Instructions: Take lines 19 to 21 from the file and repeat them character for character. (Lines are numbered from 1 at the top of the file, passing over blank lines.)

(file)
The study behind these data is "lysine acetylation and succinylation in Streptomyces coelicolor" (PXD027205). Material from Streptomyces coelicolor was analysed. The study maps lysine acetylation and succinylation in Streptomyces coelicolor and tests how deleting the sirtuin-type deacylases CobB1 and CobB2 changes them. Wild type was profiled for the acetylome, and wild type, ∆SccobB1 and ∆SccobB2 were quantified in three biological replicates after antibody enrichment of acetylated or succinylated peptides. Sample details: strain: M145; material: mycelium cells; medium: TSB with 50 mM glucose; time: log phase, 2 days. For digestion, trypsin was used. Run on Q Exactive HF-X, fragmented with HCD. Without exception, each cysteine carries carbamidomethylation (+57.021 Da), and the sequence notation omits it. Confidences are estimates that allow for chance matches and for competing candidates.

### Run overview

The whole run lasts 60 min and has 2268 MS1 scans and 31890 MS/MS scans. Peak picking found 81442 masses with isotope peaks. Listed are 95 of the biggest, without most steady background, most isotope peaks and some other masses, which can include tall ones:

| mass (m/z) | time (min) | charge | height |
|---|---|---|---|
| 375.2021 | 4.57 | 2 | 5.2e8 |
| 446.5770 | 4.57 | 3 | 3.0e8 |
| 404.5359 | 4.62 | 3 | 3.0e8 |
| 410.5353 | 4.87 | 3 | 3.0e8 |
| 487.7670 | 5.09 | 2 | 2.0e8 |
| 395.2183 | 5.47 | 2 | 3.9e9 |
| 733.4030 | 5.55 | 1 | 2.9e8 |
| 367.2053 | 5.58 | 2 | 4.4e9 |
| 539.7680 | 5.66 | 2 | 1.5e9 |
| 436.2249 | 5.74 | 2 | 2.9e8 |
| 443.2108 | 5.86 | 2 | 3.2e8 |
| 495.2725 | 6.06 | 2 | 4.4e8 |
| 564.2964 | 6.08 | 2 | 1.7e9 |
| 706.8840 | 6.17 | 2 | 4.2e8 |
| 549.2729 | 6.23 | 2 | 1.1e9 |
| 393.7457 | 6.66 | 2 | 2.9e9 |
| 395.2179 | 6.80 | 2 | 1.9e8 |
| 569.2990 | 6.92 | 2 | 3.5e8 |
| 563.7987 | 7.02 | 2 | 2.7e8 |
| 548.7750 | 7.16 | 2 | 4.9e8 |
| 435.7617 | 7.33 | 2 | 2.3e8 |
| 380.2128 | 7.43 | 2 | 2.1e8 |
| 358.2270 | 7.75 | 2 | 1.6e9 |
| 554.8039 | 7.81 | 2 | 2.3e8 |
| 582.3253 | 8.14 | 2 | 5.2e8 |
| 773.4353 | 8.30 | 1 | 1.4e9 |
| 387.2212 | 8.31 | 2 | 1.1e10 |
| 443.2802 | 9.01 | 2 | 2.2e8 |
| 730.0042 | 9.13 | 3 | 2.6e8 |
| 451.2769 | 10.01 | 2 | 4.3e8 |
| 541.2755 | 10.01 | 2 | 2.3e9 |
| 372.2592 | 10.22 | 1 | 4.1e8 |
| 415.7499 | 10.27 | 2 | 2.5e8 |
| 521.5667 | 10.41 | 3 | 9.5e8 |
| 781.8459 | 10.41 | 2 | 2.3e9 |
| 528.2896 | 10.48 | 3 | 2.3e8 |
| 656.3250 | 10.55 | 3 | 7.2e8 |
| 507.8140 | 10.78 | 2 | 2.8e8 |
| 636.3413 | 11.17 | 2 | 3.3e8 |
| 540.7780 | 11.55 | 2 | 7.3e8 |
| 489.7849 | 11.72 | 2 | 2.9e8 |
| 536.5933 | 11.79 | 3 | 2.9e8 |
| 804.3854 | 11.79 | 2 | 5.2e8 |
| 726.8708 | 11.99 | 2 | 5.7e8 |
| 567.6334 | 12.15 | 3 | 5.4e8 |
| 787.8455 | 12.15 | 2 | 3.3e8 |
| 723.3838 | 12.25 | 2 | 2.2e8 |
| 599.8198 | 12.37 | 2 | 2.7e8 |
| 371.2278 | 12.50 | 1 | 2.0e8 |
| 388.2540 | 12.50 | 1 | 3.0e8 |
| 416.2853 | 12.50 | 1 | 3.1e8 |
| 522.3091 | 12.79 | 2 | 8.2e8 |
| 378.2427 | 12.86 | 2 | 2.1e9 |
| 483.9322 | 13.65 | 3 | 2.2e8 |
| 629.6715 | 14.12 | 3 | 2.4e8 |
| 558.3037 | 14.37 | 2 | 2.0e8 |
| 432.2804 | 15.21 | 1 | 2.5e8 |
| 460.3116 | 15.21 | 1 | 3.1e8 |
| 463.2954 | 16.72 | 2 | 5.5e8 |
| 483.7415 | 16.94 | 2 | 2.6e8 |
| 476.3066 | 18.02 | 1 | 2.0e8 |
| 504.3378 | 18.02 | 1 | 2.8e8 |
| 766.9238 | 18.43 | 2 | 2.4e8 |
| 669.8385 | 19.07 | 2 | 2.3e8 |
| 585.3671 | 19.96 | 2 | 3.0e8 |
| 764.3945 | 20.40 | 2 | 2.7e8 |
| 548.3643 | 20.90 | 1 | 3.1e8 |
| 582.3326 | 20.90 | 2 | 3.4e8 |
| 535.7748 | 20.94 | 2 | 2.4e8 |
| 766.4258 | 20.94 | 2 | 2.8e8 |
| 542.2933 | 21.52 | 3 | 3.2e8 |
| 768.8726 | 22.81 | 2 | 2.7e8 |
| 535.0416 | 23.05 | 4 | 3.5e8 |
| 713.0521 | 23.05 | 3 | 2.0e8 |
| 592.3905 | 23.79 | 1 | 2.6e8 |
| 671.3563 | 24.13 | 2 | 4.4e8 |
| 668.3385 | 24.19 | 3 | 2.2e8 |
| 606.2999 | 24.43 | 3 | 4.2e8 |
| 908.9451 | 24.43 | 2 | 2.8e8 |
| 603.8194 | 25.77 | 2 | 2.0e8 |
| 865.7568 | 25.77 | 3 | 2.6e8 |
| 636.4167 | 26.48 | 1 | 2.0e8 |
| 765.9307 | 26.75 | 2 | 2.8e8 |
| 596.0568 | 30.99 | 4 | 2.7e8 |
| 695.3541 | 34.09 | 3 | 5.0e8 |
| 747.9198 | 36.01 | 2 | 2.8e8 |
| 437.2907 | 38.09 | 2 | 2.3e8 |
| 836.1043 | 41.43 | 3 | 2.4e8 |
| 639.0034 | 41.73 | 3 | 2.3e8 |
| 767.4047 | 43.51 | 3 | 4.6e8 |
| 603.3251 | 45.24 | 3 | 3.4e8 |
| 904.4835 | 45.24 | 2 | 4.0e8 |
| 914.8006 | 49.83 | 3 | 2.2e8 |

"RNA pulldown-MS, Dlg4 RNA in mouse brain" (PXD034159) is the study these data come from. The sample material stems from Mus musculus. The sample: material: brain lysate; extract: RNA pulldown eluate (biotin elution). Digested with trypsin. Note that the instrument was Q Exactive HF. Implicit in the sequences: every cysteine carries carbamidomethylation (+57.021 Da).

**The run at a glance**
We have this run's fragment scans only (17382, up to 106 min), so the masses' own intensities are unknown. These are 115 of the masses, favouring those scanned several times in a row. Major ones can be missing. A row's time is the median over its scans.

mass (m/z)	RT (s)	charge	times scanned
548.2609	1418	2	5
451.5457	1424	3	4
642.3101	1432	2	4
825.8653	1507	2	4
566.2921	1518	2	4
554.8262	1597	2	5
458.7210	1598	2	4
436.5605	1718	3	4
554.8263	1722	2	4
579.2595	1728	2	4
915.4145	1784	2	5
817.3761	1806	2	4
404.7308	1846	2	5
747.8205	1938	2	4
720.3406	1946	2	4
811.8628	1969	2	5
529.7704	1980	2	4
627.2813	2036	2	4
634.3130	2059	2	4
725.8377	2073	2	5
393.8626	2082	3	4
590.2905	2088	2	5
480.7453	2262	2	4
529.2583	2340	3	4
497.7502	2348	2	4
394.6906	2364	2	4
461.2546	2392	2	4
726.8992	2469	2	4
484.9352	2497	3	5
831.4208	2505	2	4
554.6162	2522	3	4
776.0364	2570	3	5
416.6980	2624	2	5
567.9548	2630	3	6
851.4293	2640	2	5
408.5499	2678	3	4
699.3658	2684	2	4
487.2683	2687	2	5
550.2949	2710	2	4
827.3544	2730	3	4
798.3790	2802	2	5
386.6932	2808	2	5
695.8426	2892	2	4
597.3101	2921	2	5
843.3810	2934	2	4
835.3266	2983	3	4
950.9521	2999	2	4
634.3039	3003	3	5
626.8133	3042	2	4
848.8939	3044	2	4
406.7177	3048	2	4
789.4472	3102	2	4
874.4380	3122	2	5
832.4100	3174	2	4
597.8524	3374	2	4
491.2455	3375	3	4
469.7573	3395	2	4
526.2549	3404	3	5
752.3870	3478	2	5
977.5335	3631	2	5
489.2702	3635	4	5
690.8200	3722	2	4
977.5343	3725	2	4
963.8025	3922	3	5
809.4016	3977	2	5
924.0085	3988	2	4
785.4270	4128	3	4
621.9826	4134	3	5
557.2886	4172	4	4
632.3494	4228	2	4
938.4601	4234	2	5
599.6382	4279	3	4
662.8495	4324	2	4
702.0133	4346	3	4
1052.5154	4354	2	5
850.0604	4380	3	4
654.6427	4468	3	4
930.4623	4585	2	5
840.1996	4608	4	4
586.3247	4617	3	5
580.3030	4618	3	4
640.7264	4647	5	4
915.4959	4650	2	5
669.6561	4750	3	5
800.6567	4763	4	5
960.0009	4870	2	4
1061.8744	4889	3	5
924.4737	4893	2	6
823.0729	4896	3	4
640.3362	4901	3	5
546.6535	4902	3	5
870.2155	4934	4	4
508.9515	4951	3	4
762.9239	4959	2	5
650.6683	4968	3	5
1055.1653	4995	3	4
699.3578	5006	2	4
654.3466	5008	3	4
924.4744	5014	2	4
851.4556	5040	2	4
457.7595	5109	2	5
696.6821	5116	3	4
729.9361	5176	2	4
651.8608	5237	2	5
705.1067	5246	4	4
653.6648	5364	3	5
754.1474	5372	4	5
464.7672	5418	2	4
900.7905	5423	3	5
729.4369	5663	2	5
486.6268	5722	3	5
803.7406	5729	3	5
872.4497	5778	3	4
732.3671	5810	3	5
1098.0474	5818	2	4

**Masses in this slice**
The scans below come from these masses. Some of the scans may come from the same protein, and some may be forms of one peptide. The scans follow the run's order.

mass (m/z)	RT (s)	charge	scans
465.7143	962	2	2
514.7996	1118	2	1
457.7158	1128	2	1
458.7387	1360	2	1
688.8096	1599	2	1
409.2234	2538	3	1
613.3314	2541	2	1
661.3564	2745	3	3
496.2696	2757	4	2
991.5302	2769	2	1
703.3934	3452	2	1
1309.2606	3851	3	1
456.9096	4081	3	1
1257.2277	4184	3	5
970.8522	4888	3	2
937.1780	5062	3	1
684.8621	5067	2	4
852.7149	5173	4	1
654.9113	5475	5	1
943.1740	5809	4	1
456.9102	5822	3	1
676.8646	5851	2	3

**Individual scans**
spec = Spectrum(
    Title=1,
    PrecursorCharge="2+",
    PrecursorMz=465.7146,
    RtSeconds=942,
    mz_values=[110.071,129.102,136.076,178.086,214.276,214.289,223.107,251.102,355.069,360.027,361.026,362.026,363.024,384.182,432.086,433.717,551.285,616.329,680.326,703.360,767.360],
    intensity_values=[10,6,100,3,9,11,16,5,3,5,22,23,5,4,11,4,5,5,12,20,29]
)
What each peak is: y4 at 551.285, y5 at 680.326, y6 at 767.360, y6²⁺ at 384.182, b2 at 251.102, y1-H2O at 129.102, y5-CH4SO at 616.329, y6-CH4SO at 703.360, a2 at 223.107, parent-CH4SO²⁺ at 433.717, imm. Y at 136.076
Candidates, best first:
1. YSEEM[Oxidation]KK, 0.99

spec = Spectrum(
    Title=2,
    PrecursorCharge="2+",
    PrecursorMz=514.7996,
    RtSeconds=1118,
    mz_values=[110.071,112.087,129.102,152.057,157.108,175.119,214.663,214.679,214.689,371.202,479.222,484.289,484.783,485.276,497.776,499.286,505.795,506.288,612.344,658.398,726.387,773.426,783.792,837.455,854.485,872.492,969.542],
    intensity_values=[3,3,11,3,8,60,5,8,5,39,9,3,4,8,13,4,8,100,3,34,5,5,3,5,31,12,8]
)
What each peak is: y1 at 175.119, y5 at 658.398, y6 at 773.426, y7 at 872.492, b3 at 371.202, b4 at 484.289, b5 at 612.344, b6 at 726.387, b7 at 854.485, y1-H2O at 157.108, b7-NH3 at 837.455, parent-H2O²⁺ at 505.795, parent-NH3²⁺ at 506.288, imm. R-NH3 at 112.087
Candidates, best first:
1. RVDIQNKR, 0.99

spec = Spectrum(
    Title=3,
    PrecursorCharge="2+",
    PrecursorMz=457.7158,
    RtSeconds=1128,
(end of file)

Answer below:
| 706.8840 | 6.17 | 2 | 4.2e8 |
| 549.2729 | 6.23 | 2 | 1.1e9 |
| 393.7457 | 6.66 | 2 | 2.9e9 |